Posted 8/6/2008 12:36:04 AM
Today marks three weeks at my new job at the Major Insurance Provider; and today I finally got access to Source Control. Thereto, I've been working.
The project I've been working on, henceforth known as Project Rename, is reformatting outgoing communications to meet a new corporate standard. Somehow, this reformatting effort is causing most of the company's outgoing electronic communications to be redirected through Project Rename.
Now that I've gotten my feet wet in the project, let me provide you with an overview of the goal:
- Receive data feed from several potentially-unknown sources. These files describe which E-mails to send to which addresses.
- Based on the mapping described between E-mail addresses and messages to send, perform specific lookups and retrieve the results.
- Organize the acquired data and send out E-mails once they've been compiled.
And the process they use to perform these basic goals:
- Input data is created, usually by an external group (You may know them as "Upstream Dependencies"), but sometimes by us via an SSIS job.
- Receive flat files via FTP, in one of four formats
- A hybrid format which is fixed-width until about 50 characters before the end of line, then has a dynamic number of pipe-delimited fields, but only some of the time. Luckily, we don't use any of the fields that far over.
- Run an SSIS job which parses the input file and loads it into SQL
- A Windows version of the Mainframe CA-7 Scheduler runs on a Windows server somewhere. This scheduler performs some sort of trigger operation which causes the next step to begin.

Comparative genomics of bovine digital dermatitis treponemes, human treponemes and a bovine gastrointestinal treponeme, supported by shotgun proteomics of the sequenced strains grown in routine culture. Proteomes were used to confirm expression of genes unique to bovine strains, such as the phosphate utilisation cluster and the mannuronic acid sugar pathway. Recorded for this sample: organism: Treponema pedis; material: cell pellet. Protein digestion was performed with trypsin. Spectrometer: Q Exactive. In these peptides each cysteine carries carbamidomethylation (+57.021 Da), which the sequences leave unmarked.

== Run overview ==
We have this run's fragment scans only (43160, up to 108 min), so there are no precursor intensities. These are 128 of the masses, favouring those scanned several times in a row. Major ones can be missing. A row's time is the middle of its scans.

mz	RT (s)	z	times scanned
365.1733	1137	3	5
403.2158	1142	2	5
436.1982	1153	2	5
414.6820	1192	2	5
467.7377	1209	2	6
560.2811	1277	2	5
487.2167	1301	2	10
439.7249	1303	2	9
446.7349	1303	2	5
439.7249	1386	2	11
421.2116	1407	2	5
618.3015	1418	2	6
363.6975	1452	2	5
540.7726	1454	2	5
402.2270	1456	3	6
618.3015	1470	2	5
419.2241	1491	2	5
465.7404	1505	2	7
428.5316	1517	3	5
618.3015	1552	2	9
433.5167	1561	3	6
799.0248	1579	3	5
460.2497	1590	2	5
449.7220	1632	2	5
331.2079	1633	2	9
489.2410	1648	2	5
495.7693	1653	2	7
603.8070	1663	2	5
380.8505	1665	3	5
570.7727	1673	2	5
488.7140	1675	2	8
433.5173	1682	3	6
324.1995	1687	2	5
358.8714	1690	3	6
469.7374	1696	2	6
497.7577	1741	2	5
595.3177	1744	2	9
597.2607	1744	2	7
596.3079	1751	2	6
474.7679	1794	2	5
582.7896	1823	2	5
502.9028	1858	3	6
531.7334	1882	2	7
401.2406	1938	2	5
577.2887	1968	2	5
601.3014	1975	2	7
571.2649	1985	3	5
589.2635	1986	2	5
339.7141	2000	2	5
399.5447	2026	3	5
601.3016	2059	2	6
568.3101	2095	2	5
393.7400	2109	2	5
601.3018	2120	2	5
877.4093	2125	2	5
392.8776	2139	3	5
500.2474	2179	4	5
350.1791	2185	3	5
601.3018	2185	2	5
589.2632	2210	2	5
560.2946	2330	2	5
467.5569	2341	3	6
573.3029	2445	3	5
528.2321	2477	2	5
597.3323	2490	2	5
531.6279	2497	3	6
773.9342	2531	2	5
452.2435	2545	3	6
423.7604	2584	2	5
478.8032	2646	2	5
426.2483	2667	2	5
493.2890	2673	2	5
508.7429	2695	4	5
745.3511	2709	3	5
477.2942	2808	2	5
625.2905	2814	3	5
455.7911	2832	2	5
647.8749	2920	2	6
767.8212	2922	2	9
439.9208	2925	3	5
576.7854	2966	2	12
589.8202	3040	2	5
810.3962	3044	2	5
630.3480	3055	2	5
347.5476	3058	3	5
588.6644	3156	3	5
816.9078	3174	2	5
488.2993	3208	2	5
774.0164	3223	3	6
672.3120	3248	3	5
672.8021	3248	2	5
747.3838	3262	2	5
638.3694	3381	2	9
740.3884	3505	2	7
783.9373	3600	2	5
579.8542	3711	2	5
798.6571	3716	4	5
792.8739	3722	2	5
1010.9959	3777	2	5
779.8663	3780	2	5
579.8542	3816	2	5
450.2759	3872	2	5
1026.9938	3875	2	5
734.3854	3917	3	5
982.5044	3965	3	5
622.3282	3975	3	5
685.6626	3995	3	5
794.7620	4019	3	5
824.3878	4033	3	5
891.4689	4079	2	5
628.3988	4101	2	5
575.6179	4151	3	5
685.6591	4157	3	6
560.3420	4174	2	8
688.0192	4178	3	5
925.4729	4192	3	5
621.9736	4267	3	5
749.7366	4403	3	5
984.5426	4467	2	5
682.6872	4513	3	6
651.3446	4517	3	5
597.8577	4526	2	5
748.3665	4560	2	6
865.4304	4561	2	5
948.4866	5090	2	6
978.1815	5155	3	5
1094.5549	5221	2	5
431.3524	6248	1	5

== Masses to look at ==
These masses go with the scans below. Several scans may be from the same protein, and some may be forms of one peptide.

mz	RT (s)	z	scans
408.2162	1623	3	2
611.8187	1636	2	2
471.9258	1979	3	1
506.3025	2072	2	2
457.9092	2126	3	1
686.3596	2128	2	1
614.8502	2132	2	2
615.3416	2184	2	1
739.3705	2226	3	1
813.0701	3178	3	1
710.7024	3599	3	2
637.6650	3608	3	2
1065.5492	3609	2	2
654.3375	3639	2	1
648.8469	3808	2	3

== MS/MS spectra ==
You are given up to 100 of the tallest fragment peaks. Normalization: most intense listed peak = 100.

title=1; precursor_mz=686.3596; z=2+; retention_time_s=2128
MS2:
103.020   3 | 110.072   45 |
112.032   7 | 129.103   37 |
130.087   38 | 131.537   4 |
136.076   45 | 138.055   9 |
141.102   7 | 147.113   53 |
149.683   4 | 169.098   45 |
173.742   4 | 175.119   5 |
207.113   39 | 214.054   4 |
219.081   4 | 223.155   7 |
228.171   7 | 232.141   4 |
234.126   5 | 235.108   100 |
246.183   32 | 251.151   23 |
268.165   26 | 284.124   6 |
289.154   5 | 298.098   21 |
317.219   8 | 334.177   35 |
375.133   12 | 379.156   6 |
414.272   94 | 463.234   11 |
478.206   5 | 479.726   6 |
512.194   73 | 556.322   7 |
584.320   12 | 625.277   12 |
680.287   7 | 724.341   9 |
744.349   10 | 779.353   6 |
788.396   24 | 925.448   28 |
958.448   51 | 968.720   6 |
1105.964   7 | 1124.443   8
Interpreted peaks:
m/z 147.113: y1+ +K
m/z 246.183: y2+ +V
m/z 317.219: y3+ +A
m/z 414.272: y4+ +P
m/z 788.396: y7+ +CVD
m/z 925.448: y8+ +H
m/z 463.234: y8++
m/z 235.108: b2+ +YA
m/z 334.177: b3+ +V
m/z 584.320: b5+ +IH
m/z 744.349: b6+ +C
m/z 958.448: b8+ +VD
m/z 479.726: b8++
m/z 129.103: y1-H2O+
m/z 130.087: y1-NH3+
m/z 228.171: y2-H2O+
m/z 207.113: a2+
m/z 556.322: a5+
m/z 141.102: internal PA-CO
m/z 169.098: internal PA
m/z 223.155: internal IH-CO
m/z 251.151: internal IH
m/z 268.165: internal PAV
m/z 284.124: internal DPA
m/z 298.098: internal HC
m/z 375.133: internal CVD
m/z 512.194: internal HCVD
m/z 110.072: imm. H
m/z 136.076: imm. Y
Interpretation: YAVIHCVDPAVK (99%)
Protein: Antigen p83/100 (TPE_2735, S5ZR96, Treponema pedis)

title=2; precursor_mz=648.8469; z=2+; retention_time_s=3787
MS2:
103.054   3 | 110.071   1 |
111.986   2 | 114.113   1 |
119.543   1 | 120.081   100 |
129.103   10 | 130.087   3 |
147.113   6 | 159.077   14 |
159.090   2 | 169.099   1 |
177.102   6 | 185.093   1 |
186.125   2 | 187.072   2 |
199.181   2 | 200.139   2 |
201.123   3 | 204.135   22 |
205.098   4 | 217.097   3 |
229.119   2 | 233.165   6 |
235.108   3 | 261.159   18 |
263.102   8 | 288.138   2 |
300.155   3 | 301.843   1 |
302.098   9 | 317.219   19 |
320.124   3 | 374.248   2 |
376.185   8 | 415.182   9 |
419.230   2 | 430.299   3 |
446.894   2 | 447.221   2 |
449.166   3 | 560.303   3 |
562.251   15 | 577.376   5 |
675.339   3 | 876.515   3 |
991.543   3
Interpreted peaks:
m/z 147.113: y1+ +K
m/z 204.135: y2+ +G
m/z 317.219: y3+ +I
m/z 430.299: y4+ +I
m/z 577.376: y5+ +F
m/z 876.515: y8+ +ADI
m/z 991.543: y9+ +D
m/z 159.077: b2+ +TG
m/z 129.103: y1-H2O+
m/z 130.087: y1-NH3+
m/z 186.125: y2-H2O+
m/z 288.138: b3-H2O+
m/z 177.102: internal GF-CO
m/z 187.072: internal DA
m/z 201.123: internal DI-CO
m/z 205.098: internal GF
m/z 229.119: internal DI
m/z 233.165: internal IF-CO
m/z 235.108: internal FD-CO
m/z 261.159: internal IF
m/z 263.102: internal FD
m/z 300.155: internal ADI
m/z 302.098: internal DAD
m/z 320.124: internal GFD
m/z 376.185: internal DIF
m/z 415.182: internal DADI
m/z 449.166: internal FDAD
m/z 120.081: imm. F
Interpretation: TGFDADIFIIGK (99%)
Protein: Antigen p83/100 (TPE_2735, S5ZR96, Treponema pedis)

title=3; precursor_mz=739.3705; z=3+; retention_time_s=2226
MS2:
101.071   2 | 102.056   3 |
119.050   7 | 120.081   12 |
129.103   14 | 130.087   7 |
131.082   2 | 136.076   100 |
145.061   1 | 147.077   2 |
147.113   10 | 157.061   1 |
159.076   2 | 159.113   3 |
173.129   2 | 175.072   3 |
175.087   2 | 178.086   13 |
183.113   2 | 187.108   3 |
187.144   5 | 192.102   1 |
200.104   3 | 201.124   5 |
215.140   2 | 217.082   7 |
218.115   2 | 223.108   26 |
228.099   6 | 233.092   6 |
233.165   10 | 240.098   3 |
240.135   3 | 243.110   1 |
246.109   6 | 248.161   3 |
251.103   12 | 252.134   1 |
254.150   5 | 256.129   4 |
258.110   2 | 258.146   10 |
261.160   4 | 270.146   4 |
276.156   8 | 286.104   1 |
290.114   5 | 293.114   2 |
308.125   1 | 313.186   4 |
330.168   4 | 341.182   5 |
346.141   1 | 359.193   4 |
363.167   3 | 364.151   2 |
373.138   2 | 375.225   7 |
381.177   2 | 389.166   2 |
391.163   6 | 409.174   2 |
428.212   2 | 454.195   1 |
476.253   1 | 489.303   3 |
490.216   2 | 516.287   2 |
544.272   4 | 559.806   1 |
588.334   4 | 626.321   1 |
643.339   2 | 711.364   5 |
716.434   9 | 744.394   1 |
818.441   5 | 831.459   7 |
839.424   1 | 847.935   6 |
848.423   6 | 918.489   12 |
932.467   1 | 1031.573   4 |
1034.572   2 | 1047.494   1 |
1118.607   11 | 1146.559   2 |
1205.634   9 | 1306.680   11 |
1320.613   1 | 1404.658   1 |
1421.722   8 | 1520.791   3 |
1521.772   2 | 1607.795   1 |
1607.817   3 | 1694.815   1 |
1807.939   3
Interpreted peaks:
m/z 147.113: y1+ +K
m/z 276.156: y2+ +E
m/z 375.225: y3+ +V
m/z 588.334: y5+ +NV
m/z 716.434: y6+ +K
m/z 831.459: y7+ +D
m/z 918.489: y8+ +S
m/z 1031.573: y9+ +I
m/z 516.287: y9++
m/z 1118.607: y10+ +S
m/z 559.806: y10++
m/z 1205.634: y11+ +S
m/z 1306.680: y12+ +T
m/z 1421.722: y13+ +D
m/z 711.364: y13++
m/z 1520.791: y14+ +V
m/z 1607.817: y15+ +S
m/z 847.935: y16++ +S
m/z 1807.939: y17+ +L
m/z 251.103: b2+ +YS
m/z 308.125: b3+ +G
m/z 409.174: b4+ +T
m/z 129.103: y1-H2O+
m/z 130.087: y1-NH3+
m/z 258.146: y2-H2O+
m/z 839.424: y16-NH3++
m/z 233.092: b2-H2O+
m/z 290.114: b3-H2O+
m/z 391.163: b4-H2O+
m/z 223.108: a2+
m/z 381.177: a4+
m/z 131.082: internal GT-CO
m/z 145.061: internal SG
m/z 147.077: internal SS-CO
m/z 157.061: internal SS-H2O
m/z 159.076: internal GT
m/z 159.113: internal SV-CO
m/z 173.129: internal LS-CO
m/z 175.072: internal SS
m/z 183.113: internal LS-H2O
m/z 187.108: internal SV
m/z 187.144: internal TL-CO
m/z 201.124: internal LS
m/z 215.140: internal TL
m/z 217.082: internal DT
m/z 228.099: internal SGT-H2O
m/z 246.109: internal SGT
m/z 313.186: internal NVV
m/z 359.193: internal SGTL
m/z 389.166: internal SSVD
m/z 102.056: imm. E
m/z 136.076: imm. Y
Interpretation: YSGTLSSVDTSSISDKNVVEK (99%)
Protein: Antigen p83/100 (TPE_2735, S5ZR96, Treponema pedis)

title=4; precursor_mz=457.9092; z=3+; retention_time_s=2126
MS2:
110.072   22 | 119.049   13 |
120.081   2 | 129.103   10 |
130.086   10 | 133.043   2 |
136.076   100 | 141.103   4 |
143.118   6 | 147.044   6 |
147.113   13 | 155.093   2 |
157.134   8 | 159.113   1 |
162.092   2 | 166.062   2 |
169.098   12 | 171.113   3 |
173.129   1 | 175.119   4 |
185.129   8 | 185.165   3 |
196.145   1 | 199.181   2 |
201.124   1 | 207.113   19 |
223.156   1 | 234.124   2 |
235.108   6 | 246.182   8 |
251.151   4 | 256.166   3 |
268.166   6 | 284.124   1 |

- A console application known only as The Green Screen executes. It retrieves the list of messages from SQL (which came from the aforementioned upstream dependency), runs an XSL transform against a predefined XSLT template (Previously entered manually by hand; but at the low rate of 1-2 templates per week). The console app then loads the result back into SQL.
- A Windows Service, running on 12 Application Servers, retrieves the jobs and another XML feed that contains instructions on what to do with these messages. These instructions include:
- Filtering: A complex series of rules which specify whether or not to "filter out" this message, thus removing it from the mail queue.
- Lookups: Generally performed through a WebMethod, but sometimes performed through pure code and database access. Instructions on information that must be looked up, such as:
- Have we sent this E-mail to this person this month? If so, we don't want to send it again.
- Has this person opted into or out of this E-mail option? Is this E-mail option's default on or off?
Obviously, the Lookups functionality is tied directly into the Filtering functionality.
- Assorted Aggregators, which perform miscellaneous functionality as defined by Class Name embedded directly within the XML instructions.
- Finally, the messages are sent to the SMTP server via a WebService.
My inner Architect is crying. I'm really learning the difference between Developers and Programmers. At my last job at A Major Telecom, I was a Developer. Development includes architecting, optimizing, and always improving your existing ideas while continuing to come up with new ones. As a Programmer, I am encouranged to follow their existing architecture, which is only half-built as is. I could go off on a rant about how Agile is supposed to "Embrace change", but I digress.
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